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Title: First report of the Telial stage of Japanese apple rust on Juniperus chinensis in North America and confirmation of the Aecial stage on Malus domestica

item Gregory, N.f.
item Bischoff, J.f.
item Dixon, Linley
item Ciurlino, R.

Submitted to: Plant Disease
Publication Type: Peer Reviewed Journal
Publication Acceptance Date: 6/17/2010
Publication Date: 8/24/2010
Citation: Gregory, N., Bischoff, J., Dixon, L.J., Ciurlino, R. 2010. First report of the Telial stage of Japanese apple rust on Juniperus chinensis in North America and confirmation of the Aecial stage on Malus domestica. Plant Disease. 94:1169.

Interpretive Summary: Apples and crabapples are important commercial fruit and ornamental trees and both are susceptible to rust diseases, which cause reduced fruit quality and production. Japanese apple rust spores produced on Chinese juniper are able to infect apples and cause disease. The Japanese apple rust pathogen was detected in Delaware on Chinese juniper for the first time following a report of this disease on ornamental crabapples in the same location in April 2009. Symptoms of the disease were described and DNA sequences were compared with samples from Asia where the rust fungus has been historically present to confirm the identification. It is likely that the disease is present in all areas where both plants are grown. This research will be used by plant pathologists who are developing strategies to track and control the disease caused by this rust fungus.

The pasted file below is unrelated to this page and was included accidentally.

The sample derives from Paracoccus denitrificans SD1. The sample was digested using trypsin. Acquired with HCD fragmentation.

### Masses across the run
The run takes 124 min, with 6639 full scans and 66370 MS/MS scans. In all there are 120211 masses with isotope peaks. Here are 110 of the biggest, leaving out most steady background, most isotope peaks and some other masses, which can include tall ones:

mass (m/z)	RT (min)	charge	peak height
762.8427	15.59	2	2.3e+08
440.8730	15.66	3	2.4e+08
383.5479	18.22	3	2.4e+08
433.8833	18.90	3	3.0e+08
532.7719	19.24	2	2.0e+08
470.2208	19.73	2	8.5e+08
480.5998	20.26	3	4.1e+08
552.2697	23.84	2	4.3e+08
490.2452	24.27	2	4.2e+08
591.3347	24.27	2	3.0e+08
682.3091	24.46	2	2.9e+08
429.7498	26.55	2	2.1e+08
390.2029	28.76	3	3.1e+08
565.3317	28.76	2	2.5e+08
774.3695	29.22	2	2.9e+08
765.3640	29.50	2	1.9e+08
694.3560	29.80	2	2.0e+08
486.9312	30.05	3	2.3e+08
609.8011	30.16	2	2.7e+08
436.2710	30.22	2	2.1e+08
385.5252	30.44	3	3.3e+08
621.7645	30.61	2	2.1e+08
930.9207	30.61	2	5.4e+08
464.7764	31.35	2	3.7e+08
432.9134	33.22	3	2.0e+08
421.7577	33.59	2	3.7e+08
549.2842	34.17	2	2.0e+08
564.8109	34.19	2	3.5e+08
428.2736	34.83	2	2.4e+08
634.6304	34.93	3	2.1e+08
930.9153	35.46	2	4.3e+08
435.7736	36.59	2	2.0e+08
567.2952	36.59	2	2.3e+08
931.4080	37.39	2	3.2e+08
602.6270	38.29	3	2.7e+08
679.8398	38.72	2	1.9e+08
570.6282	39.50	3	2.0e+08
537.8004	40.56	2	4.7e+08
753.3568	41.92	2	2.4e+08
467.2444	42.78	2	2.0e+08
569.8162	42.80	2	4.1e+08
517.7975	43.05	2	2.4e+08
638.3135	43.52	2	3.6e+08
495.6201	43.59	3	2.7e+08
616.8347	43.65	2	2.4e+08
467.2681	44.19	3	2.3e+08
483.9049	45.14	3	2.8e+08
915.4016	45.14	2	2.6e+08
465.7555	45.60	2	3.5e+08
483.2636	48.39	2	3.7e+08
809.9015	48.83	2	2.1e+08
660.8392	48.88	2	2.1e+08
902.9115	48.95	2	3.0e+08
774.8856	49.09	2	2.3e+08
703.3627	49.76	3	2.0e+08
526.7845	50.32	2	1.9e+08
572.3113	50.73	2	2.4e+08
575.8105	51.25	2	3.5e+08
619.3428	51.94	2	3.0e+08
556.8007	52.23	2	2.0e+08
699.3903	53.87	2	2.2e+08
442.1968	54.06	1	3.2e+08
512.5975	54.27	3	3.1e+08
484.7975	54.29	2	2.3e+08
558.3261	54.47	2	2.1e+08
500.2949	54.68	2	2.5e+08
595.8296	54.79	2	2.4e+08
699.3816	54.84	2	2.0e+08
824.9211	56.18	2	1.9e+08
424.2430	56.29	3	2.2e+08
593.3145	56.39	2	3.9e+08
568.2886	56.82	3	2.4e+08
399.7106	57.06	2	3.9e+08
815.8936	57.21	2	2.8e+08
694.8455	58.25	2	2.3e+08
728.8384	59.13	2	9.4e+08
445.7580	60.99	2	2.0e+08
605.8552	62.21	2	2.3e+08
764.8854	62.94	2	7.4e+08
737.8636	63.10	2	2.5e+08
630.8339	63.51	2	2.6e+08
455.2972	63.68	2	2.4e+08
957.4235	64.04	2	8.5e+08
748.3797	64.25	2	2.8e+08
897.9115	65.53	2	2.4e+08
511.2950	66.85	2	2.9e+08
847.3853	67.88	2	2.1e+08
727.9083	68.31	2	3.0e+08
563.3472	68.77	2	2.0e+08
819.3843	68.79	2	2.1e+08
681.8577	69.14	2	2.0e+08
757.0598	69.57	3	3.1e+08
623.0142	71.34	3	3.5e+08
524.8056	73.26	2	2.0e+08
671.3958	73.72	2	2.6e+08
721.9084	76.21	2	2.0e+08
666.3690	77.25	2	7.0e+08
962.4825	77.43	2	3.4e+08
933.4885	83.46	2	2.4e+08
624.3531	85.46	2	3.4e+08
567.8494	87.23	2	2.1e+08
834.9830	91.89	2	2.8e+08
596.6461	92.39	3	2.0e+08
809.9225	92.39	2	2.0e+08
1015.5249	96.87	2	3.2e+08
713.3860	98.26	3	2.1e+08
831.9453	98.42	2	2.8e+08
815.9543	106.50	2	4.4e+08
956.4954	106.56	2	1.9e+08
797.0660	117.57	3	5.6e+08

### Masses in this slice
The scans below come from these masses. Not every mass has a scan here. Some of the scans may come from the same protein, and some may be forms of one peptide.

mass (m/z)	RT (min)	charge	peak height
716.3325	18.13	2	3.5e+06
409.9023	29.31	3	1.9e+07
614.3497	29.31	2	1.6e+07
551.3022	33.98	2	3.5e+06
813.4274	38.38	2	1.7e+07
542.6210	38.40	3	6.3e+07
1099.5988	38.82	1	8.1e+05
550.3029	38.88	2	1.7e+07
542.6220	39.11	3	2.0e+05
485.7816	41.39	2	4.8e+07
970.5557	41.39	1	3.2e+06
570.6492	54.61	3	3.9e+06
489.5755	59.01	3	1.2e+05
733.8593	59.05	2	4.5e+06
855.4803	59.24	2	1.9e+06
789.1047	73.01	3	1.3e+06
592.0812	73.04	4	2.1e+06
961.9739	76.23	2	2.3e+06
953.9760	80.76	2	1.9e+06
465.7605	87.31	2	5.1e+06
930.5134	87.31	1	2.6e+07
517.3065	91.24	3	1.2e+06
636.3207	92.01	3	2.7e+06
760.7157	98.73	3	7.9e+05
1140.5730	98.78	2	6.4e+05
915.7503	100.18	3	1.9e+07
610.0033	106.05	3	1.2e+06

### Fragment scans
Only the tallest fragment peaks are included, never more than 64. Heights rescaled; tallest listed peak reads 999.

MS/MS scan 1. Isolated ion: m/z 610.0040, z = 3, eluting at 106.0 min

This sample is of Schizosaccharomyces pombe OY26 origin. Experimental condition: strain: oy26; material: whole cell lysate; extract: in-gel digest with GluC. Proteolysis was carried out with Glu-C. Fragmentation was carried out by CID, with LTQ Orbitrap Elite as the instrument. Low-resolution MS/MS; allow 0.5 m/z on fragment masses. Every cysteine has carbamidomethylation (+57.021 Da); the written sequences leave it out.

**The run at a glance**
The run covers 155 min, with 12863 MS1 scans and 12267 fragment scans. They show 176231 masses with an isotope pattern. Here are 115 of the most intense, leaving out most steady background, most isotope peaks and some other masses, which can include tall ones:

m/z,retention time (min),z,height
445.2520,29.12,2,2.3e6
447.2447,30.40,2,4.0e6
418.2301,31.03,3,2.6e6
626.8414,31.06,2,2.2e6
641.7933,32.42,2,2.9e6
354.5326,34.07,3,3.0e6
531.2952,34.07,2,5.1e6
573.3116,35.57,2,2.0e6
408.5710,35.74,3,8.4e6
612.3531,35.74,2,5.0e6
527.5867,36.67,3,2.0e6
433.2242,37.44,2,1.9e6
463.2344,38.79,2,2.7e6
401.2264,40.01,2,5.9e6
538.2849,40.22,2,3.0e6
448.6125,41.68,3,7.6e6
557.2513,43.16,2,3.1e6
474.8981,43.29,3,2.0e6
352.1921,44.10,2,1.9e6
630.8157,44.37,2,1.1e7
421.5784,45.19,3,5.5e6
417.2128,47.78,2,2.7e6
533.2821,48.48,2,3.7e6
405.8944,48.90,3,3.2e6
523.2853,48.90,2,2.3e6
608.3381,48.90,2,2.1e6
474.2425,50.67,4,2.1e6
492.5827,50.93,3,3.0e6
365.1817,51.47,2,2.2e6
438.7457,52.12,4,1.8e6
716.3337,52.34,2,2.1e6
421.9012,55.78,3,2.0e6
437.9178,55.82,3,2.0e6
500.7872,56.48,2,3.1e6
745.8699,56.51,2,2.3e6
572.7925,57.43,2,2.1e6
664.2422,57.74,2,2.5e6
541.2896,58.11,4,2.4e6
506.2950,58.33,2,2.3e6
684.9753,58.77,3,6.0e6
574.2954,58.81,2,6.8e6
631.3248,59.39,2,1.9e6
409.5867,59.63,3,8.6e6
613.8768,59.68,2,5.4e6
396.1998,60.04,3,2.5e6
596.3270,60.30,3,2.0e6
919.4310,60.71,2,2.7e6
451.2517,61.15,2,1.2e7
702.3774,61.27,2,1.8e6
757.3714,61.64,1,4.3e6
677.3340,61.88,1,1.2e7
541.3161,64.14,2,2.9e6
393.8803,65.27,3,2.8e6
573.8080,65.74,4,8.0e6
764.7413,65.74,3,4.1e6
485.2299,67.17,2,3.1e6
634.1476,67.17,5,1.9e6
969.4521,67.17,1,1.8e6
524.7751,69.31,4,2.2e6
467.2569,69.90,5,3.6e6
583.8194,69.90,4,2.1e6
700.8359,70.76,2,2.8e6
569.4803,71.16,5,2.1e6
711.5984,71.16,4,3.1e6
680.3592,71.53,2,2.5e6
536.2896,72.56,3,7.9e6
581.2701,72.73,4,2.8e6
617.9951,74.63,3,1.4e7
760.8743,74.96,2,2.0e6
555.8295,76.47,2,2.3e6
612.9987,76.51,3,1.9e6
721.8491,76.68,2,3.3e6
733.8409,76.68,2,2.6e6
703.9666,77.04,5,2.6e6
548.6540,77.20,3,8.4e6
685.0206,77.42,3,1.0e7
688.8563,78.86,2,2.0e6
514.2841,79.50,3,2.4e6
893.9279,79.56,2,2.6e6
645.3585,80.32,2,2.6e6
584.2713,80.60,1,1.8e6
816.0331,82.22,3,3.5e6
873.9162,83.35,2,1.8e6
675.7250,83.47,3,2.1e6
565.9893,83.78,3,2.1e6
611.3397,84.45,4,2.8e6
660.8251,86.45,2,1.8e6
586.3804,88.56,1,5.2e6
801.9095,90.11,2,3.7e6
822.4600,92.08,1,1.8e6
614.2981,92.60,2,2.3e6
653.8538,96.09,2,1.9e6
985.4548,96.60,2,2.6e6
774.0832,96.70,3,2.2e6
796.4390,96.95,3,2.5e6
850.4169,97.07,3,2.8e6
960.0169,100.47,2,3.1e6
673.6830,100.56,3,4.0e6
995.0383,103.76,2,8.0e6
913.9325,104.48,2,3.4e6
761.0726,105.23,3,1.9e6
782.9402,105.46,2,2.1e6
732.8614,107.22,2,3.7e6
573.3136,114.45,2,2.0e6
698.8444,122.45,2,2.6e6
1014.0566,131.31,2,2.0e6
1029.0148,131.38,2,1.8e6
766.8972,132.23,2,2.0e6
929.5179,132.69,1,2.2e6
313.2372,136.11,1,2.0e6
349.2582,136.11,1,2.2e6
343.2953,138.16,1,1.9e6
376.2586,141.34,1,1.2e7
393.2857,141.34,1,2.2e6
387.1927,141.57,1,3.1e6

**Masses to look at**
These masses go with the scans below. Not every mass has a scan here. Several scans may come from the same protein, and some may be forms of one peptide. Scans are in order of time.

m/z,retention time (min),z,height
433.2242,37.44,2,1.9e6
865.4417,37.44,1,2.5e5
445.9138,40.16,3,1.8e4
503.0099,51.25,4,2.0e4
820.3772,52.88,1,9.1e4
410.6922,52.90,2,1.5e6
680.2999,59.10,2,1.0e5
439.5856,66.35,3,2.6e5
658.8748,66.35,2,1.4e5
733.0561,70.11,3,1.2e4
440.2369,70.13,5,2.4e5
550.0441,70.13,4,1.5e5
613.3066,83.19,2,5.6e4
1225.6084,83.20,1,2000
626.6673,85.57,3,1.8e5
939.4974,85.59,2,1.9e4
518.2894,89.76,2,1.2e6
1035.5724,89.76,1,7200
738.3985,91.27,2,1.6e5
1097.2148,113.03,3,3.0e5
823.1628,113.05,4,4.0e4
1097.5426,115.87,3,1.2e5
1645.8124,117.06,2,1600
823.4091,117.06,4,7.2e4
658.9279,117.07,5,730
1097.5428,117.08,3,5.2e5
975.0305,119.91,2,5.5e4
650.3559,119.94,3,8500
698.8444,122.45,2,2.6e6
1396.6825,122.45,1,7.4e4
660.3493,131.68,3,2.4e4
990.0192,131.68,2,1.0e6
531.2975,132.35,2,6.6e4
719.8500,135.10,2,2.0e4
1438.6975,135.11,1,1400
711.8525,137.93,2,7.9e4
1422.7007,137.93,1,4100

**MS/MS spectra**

Technical Abstract: Following a report in April 2009 of the presence of Gymnosporangium yamadae on crabapple (Malus toringo Siebold) in Wilmington, Delaware (1), University of Delaware, State of Delaware, and USDA/APHIS PPQ personnel collaborated to confirm and document the pathogen. G. yamadae Miyabae ex G. Yamada is the causal agent of Japanese apple rust. The fungus is known from Asia with an aecial state on economically important Malus species and telial state on Juniperus chinensis. During the April 2009 site visit, ornamental J. chinensis were observed near the original crabapples. On May 7, 2009 telial galls were collected from the ornamental J. chinensis at the Wilmington site. The telia were confirmed by morphometric analysis and molecular data to be G. yamadae, the first report of the telial stage in North America. The rDNA large subunit (LSU) sequence derived from the collected telial galls (GU058012) was identical to the eight G. yamadae LSU sequences (FJ848760-FJ848765, FJ559373, FJ559375) reported from Korea by Yun et al. (2). Teliospores were 45-54µm long, with pedicels that were wide (7.0-8.4 µm) along the full length. In July of 2009, crabapple leaves with upper leaf spots and lower leaf aecia were collected, and identified as the aecial stage of G. yamadae on the basis of roestelioid aecia with long cornulated peridia that lacerate along the sides. The aecia differ from those of G. juniperi-virginianae, the causal agent of cedar apple rust, which has aecial peridia that fimbriate to the base and are strongly recurved (3). Leaves of M. domestica on the University of Delaware farm in Newark were confirmed to have Japanese apple rust on Aug 4, 2009, the first report on domestic apple in the United States. Following release of a USDA Pest Alert, subsequent samples submitted to USDA/APHIS PPQ indicated widespread incidence of the G. yamadae aecial state in the Northeast, including MD, ME, NH, NJ, NY, PA, and RI. Japanese apple rust likely went undetected for several years due to similarities to cedar apple rust. The G. yamadae telial gall collected from Wilmington, DE was deposited into the US National Fungus Collection (BPI 879273).